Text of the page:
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US Senate leaders said Wednesday they had reached a bipartisan budget deal for 2018 and 2019 – a move which, if approved by Congress, would avert a looming government shutdown.
The agreement, months in the making, was a major achievement for both the ruling Republicans and opposition Democrats in a deeply divided Congress.
It would lift caps on military and non-military spending that were congressionally mandated back in 2011, and which both parties warned were hamstringing the US military. 
The elusive deal comes on the eve of a midnight Thursday deadline for federal spending, with the government hours away from tumbling into another shutdown if lawmakers do not pass a temporary spending bill.
‘The compromise we’ve reached will ensure that, for the first time in years, our armed forces will have more of the resources they need to keep America safe,’ Senate Majority Mitch McConnell said on the Senate floor.
It would also ensure funding for domestic priorities like disaster relief, infrastructure, and fighting a surging opioid epidemic.
McConnell and top Senate Democrat Chuck Schumer said the deal was the product of extensive negotiations between both parties and the White House.
‘Later this week, let’s pass this budget into law alongside an extension of government funding,’ Schumer said. ‘I hope the House will follow suit and President Trump will sign it.’
The White House reacted positively to the news from Capitol Hill. 
‘We’re certainly happy with the direction that it’s moving,’ press secretary Sarah Sanders said, adding that the White House would need to see the final components.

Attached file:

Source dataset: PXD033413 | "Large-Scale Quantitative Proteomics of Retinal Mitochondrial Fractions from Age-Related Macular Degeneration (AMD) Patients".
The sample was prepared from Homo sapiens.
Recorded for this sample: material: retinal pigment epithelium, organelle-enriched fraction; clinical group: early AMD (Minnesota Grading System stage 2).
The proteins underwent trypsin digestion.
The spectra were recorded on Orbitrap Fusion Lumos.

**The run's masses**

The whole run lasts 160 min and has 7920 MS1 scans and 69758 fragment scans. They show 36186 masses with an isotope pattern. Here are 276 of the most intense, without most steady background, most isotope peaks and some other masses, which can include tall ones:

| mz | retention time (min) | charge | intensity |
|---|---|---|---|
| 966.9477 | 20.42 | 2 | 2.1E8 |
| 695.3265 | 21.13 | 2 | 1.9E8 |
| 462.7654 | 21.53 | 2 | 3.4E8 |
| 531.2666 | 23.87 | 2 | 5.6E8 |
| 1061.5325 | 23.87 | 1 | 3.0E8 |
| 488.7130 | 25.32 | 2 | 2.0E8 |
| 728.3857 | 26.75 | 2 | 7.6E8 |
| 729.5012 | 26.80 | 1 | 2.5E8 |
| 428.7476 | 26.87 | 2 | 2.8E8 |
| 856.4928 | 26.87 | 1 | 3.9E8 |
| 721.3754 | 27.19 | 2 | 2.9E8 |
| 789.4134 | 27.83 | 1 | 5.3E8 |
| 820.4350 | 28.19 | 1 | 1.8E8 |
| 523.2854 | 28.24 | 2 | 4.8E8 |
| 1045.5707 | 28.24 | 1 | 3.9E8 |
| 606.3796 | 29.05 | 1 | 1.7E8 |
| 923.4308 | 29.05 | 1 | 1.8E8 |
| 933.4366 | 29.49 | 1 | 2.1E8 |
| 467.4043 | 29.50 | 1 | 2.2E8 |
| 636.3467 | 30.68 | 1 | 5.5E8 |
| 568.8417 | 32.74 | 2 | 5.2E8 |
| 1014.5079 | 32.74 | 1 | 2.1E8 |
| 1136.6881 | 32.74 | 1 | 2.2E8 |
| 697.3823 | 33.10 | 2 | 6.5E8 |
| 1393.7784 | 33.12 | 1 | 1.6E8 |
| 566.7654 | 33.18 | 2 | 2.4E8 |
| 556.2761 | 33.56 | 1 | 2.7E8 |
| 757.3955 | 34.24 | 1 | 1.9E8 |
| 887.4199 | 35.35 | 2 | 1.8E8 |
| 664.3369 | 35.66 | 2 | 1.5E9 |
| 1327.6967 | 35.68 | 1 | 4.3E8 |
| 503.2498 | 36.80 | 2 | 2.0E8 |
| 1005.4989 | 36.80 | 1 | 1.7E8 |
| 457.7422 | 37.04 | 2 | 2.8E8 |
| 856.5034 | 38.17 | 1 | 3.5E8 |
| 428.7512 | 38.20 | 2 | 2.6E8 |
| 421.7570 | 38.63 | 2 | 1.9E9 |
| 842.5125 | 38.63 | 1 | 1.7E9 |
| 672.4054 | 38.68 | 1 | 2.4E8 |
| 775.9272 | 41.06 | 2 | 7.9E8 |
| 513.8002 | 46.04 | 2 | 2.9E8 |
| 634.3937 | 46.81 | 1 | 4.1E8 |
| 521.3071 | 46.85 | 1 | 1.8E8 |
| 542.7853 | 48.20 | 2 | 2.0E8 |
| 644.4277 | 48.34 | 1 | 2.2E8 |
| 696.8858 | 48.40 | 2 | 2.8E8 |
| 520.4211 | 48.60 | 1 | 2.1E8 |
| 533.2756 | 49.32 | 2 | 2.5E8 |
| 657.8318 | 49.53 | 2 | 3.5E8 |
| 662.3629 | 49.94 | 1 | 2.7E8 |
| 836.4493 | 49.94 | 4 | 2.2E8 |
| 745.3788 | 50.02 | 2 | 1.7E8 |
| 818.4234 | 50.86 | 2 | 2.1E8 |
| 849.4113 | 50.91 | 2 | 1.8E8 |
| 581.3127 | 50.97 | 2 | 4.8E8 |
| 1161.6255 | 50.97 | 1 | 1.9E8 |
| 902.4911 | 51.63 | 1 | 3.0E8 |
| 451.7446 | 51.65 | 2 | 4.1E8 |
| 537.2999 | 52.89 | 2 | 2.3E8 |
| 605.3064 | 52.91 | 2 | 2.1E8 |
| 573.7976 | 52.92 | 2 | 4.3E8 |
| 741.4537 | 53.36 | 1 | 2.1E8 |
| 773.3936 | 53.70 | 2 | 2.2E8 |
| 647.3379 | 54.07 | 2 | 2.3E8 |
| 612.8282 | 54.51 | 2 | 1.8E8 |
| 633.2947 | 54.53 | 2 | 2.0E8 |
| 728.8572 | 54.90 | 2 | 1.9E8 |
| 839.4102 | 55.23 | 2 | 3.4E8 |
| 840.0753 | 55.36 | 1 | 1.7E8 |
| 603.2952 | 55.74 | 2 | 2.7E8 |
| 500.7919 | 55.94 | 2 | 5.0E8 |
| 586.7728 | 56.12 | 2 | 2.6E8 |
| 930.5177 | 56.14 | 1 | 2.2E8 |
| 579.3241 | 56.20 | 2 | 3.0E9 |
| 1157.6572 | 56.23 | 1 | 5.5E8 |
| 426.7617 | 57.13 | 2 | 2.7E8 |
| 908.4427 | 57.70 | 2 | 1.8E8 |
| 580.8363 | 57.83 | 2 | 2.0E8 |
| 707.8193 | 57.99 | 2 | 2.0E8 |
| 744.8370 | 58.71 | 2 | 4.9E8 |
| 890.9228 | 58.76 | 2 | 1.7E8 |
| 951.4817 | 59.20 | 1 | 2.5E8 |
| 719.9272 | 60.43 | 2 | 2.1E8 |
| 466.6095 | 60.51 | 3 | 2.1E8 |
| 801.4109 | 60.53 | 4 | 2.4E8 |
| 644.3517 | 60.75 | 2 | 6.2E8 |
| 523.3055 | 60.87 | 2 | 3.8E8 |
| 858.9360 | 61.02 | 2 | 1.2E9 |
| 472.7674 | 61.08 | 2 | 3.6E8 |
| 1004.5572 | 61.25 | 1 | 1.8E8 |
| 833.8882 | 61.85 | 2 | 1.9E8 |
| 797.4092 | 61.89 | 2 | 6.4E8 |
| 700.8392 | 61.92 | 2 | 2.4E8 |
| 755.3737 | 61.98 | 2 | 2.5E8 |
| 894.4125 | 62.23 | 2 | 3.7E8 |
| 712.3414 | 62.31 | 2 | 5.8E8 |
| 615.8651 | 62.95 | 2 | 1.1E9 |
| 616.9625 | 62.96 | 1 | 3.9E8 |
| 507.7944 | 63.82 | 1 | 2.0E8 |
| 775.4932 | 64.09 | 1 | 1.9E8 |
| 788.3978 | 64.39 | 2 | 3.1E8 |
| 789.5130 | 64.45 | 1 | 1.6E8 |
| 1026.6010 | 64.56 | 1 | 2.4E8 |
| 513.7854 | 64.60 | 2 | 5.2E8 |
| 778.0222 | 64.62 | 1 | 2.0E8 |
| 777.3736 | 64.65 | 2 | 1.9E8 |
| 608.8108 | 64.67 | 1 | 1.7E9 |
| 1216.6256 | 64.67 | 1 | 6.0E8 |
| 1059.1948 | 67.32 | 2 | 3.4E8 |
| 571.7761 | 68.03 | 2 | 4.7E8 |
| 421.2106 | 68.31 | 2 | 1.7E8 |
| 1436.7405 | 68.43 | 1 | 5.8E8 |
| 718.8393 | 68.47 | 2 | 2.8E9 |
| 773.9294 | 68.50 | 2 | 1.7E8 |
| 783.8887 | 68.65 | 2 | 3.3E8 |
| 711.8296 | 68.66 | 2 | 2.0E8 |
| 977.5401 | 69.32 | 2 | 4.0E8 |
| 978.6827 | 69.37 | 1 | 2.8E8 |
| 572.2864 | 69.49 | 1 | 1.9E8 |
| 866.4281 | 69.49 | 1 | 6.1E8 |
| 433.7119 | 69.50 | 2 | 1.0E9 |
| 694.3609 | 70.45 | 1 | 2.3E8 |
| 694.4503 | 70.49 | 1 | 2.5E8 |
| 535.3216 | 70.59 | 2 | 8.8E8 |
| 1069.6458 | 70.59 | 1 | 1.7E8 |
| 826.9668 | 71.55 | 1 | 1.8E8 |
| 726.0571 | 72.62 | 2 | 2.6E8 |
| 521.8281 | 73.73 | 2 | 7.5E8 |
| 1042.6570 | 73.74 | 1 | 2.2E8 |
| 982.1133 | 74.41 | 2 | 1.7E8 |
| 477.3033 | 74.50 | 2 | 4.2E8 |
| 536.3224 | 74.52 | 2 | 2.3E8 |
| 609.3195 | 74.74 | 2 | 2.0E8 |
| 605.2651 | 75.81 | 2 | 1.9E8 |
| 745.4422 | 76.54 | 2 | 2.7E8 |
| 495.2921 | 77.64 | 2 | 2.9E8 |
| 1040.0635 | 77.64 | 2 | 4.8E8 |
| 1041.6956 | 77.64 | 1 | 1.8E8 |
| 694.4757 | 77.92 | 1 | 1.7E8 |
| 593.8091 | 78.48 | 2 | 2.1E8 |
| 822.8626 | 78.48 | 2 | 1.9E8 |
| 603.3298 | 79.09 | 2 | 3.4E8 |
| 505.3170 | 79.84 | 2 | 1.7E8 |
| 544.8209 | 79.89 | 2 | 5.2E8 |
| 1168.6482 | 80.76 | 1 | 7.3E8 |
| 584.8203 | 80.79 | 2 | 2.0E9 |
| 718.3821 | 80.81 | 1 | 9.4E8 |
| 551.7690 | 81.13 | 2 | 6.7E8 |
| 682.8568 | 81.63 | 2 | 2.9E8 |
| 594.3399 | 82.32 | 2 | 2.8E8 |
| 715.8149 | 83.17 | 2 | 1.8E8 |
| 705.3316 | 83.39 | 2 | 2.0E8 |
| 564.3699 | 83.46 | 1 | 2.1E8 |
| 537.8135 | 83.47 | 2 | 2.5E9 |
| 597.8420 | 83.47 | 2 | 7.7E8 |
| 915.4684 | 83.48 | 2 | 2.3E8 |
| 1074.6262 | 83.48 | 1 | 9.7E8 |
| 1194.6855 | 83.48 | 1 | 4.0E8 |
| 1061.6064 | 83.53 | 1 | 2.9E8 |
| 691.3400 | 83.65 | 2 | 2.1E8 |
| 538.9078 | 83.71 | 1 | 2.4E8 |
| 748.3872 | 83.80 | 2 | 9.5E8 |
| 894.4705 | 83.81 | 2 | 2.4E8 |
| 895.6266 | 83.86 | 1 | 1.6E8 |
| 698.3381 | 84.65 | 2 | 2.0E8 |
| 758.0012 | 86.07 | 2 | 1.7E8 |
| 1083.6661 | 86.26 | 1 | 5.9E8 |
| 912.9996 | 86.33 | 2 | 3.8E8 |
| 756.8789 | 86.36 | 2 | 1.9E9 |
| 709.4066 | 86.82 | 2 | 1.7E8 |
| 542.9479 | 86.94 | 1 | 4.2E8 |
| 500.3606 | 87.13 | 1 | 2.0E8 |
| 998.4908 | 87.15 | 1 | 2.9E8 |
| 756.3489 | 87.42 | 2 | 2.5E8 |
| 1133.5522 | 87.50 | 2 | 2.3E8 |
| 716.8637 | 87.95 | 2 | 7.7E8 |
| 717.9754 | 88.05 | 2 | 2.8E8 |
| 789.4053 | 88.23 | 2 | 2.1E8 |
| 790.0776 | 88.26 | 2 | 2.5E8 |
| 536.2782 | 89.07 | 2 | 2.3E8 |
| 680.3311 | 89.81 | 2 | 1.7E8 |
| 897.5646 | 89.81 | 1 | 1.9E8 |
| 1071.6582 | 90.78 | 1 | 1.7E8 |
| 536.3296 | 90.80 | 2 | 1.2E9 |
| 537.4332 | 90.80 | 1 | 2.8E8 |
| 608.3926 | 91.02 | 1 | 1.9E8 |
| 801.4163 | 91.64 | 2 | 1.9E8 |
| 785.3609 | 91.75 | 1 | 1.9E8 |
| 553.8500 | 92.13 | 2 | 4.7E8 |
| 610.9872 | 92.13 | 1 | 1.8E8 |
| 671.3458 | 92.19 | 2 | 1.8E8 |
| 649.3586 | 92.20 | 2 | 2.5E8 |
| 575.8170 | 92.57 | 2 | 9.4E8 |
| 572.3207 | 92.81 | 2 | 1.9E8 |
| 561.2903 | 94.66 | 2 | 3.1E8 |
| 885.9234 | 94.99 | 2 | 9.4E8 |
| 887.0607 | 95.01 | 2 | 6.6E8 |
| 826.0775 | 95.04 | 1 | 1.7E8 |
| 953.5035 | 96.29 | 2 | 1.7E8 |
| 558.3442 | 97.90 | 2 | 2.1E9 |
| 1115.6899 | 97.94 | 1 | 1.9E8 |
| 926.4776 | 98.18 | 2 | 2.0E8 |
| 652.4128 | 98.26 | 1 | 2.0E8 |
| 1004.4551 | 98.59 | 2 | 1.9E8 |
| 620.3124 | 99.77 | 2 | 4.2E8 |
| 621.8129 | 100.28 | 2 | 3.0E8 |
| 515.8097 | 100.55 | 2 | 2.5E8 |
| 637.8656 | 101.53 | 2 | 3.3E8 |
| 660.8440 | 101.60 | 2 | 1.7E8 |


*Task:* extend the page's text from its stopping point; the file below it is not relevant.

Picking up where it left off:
The expectation is that the agreement’s language would accompany a stopgap spending measure to fund government for the next six weeks, allowing federal appropriators to work up the official budget language.
But the compromise could face stiff blowback in the House, where fiscal conservatives may balk at greenlighting what is reported to be some $200 billion or more in new federal spending. 
Liberal stalwarts might also revolt, over the sensitive issue of immigration.
Immigration at issue
Lawmakers and the White House have negotiated at length over the fate of millions of undocumented migrants, but the immigration issue is not in the latest compromise agreement.
Instead, McConnell has pledged to allow an open debate on possible immigration solutions on the Senate floor, beginning as early as next week – a promise he made to end a three-day shutdown last month.
Before the deal was announced, the House had passed a partisan bill that would fund government for six weeks – but fund the military through the remainder of fiscal year 2018.
The Senate is now expected to rewrite that measure, pass it and send it back for House approval by Thursday.
But President Donald Trump’s provocative outburst that he would ‘love to see a shutdown’ if he did not get his way on immigration – just as lawmakers sought to reach an understanding that would keep the lights on in Washington – sent aides scrambling to downplay his remarks.
‘We are not advocating for the shutdown,’ insisted Sanders. ‘The president wants a long-term deal, and he wants to get a deal on immigration.’
Deadline looming
Democrats have long pursued a strategy to tie immigration to the debate over federal funding – and last month implicitly threatened to bring government to a standstill absent a permanent solution for hundreds of thousands of immigrants who were brought to the country illegally as children.
The so-called ‘Dreamers’ were shielded from deportation under the Obama-era program called Deferred Action for Childhood Arrivals. But Trump ended the program last September, and set March 5 as a deadline for resolving the issue.
With less than a month before the DACA deadline, no solution was in sight.
The White House plan – which would put 1.8 million immigrants on a path to citizenship, boost border security, and dramatically curtail legal immigration – has been panned by Democrats. A series of bipartisan efforts have stalled.
Top House Democrat Nancy Pelosi was again demanding action on immigration from House Speaker Paul Ryan in order to get her support for the budget deal.
It remained unclear how many in Pelosi’s party would follow her lead.